Most parents like to share their children's handiwork on social media. Usually, they just get a few pleasant comments from close friends.
But when Kym Scott shared a short story by her daughter Libby on Twitter, it became a viral sensation that's still being read and shared more than a week later.
And the subject of Libby's work, her "daily struggle" with autism, explains why her story resonates with people around the world.
"I feel like toast that can’t quite fit into the toaster."
Autism is described as a developmental disability that affects how people hear, see, and feel the world around them.
Scott says her daughter has a "demand avoidant" autism spectrum disorder, which can get in the way of communicating with her friends and family.
"Libby's language skills were good right up to the age of around five, but as she grew older her difficulties became more pronounced," she told the BBC.
Libby says she often feels like "toast that can’t quite fit into the toaster. And to get it into the toaster, you have to sort of bend it out of shape and cram it in."
But despite those feelings, Kym says Libby is a creative and thoughtful girl, albeit a quiet one. But when her grandmother asked Libby to explain what autism feels like, she suddenly found her voice.
"My autistic [10-year-old] daughter, who hardly ever chooses to read or write, banged this out on the computer yesterday," Kym wrote, sharing a story written by Libby called "The life of a perfectionist."
"She’d be over the moon & maybe inspired to write more often if it got some likes & [retweets]."
But the huge number of reactions Libby's writing got left her and her mother "spellbound."
The life of a perfectionist
Here is Libby's original short story, inspired by her life with autism:
I lay in my bed as everything around me is still. I notice that the candles are in the wrong order; the cleaner must of done it. I think to myself ‘[I] don’t want to get up as I am so comfortable.’
I reluctantly climb out of my bed and adjust my candles. I then quickly get back into bed and pull the covers up to my chin, my eyes begin to flutter and, after a long night, I drift off.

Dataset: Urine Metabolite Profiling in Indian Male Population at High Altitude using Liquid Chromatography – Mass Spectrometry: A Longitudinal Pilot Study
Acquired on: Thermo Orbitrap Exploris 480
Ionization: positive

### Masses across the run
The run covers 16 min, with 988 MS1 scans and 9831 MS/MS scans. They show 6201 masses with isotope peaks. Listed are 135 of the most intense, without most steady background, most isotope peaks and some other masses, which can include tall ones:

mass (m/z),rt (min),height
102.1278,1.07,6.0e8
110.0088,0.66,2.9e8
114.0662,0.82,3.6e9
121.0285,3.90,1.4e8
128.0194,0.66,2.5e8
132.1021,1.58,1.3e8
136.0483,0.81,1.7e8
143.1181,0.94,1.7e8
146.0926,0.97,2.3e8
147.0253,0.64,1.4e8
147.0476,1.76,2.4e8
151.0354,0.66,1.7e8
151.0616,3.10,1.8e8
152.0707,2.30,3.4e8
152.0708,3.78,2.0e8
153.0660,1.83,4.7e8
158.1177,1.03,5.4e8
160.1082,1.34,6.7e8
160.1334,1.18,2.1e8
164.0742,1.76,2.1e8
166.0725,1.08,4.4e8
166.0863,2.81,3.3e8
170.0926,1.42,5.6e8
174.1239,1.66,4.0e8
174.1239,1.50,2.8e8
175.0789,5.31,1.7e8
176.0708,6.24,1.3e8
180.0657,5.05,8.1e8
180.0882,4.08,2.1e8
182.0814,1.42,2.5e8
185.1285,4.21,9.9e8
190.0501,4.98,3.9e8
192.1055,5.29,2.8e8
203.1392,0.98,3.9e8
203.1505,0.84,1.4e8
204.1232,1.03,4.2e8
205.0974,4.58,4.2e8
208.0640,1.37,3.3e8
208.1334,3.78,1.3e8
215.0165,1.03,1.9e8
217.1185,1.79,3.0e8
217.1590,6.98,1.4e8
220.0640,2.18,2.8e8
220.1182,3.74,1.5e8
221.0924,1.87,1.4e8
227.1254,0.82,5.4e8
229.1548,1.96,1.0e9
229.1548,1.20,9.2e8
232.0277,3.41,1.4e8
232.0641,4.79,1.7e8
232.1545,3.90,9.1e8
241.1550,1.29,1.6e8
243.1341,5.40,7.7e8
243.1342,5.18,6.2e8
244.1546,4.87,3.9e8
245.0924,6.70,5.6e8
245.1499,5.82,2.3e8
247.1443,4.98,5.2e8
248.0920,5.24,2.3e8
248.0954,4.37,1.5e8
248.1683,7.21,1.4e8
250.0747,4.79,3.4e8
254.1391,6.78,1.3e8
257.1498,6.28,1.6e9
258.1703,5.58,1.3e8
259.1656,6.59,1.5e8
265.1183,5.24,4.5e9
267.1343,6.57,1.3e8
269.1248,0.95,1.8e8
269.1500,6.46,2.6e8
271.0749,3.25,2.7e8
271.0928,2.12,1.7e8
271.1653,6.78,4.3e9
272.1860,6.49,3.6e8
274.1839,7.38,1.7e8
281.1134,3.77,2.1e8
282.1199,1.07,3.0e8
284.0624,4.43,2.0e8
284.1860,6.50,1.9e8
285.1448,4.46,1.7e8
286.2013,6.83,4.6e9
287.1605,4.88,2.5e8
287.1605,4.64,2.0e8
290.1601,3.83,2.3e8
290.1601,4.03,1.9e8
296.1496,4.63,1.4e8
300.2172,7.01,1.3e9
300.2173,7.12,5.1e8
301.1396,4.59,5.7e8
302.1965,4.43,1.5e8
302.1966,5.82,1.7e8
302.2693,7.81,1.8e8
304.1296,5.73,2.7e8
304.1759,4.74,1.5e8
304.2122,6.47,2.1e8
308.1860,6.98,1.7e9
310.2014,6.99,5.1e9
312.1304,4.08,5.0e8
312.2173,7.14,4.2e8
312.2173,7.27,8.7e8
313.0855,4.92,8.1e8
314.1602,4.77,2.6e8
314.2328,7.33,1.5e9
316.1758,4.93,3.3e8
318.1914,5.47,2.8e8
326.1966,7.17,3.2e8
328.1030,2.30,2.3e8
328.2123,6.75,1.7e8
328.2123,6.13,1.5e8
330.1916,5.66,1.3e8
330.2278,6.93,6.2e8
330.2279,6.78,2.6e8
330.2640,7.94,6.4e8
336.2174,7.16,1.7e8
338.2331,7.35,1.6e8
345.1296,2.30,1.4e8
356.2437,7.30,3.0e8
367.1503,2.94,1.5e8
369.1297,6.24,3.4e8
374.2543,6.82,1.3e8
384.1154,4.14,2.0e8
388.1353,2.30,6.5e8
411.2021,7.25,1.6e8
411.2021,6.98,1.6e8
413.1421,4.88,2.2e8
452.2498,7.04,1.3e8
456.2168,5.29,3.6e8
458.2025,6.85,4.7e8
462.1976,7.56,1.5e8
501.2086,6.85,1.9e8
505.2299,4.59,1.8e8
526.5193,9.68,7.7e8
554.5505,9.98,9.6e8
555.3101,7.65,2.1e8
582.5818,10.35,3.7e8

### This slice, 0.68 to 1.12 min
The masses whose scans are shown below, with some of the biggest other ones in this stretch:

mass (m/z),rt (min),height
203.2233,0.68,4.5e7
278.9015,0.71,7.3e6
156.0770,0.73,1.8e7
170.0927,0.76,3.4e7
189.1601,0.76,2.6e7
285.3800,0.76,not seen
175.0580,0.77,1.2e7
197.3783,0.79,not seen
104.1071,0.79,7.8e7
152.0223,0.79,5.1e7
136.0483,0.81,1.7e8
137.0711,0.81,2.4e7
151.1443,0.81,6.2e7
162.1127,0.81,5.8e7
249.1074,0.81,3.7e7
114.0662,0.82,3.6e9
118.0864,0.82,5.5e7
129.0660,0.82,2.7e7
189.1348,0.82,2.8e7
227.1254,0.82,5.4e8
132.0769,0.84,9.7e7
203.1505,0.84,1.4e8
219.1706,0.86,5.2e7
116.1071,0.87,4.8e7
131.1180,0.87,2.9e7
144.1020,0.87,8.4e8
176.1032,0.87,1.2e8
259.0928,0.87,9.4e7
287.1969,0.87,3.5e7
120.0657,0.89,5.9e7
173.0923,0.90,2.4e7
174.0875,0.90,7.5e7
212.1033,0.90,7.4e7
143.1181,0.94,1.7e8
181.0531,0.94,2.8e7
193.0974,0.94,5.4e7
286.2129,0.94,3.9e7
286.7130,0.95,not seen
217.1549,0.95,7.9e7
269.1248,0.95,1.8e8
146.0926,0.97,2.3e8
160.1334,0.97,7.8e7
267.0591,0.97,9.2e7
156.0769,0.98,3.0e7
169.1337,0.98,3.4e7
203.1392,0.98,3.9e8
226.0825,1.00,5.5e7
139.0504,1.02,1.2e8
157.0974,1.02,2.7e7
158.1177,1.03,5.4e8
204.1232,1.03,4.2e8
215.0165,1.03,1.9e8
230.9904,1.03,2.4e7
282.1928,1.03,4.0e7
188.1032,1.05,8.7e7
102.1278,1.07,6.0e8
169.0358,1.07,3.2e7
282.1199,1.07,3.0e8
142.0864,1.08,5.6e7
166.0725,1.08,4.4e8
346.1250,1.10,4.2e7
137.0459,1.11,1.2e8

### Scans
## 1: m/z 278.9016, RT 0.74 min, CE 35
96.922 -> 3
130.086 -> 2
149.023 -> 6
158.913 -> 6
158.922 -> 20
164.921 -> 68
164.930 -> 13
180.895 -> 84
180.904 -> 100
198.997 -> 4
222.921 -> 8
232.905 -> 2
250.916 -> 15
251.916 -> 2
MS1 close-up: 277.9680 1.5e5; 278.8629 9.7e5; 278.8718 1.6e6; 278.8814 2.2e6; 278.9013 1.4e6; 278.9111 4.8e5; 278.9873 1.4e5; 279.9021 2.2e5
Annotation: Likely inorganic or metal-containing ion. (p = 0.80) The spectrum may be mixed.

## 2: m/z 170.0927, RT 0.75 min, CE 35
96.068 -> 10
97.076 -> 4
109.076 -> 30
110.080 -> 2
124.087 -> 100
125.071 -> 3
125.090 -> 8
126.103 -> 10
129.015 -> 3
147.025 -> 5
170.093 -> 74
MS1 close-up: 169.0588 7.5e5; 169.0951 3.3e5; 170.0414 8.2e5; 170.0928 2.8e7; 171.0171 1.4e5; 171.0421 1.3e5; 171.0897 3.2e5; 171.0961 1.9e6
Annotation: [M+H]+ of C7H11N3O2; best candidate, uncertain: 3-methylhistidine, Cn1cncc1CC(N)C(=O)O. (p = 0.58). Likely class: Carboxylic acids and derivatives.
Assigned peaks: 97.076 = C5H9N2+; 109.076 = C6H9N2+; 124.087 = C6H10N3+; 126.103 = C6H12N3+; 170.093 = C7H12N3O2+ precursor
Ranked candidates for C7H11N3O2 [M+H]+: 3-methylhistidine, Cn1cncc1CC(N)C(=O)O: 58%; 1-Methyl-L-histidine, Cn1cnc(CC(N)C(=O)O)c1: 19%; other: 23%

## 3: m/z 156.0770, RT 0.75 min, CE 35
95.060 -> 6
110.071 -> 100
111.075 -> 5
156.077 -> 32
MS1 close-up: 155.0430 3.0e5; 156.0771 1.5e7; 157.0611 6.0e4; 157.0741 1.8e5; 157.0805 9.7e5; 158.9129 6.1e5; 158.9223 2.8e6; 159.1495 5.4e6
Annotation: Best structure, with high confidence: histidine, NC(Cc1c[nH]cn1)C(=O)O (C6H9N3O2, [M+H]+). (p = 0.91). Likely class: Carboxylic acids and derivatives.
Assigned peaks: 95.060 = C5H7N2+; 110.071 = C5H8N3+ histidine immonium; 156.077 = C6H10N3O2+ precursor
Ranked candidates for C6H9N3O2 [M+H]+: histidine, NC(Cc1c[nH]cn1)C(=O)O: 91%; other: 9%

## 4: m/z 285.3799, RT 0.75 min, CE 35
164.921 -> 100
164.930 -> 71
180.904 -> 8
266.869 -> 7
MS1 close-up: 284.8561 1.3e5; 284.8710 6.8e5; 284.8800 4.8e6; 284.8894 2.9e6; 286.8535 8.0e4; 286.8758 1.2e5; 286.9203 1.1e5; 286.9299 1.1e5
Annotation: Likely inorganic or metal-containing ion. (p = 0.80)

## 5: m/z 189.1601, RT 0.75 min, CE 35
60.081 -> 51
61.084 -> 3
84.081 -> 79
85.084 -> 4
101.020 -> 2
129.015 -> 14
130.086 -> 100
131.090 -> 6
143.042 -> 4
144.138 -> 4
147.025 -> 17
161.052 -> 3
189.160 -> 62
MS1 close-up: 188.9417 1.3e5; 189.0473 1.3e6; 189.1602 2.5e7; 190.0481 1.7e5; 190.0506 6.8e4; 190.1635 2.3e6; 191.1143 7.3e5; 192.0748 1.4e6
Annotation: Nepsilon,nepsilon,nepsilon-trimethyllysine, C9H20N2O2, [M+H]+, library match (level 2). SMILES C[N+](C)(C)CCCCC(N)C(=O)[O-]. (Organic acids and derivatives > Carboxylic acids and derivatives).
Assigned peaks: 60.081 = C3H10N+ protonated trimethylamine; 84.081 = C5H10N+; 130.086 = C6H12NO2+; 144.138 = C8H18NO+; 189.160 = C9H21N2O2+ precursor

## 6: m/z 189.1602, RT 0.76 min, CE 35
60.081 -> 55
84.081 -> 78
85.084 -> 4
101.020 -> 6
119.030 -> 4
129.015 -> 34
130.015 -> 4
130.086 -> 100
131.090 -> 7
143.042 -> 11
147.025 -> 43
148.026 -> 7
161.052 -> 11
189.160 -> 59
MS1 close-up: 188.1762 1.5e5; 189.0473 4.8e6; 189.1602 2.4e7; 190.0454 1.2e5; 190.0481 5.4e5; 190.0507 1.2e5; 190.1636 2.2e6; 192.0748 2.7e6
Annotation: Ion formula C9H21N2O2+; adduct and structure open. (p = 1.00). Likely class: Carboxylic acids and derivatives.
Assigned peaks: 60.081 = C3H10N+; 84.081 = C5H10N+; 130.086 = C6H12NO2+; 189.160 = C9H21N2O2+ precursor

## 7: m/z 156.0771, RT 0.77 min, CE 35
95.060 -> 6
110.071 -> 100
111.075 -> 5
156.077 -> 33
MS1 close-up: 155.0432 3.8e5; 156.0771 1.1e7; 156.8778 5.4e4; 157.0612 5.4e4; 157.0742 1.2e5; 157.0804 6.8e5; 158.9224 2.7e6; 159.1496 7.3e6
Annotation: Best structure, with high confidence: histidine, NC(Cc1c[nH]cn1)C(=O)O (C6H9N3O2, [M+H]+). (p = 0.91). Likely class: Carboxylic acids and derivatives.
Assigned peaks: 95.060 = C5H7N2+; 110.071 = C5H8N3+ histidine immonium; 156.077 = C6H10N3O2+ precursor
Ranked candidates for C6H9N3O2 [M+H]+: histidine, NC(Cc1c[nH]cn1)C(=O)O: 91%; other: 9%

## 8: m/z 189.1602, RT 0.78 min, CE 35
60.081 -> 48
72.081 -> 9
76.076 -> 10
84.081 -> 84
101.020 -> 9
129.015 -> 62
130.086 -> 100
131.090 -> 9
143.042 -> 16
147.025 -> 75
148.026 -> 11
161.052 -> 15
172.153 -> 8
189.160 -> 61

The next morning I get up out of bed with high spirits but that changes as I realize: my [favorite] song doesn’t have exactly 100 words; it has 98. [My] heart stops. A few hours later I find myself writing to the singer telling her how I felt.
I got a reply from her saying 'I am sorry but I cannot change the lyrics of my song, lots of love Taylor Swift.'
I sigh and try to get another song stuck in my head. I fail.
To take my mind [off] things I head to the Bromley swimming pool get changed and start swimming but then I realize: the skittles that the life guard is eating out of a bowl are not in [color] order.
I clench my fists and stroll over there. “[Hey] life guard errm your-your skittles” I say, with a shake in my voice.
“[What] about ‘em” he replies, in a gruff, deep voice which forced me to take a step back.
I give up and walk away. Hours later, I make friends with this girl called Claire. We play, we talk, we go down the water slides together but I suddenly realize: her armbands don’t match.”
The story has been shared more than 22,000 times since Scott posted it, drawing over 1,000 comments, most of which are very supportive of Libby.
"Living with autism can take its toll as it is a daily struggle."
Comments continue to pour in praising Libby's writing, but Scott said the "most touching" notes are "from others affected by autism."
"Loving [Libby's] writing," one parent wrote.
"I have an amazing [11-year-old] whose [sic] also autistic who sounds very similar to your wonderful lady."
The huge amount of positive reactions has inspired Libby to keep sharing her writing, on a new blog.
She's already shared a number of new pieces, including an autobiographical story called "The life of autism."
"I stroll downstairs and tell my dad that he is playing guitar too loudly," Libby wrote. "He isn't. I ask myself why I do this and get no reply."
"Sometimes I pretend that everybody feels the same as me but *shakes head* I don't think so."
For the record, Libby's parents are very proud of their talented and creative daughter.
"Living with autism can take its toll as it is a daily struggle," Scott said.
"But Libby still gets up and goes to school and pushes herself and I know the bravery behind that."
And she hopes that people will continue to read and share Libby's stories as they learn about her condition.
"Libby told me that if there was one thing she wanted people to know about autism it is simply to understand it."
What do you think of Libby's writing?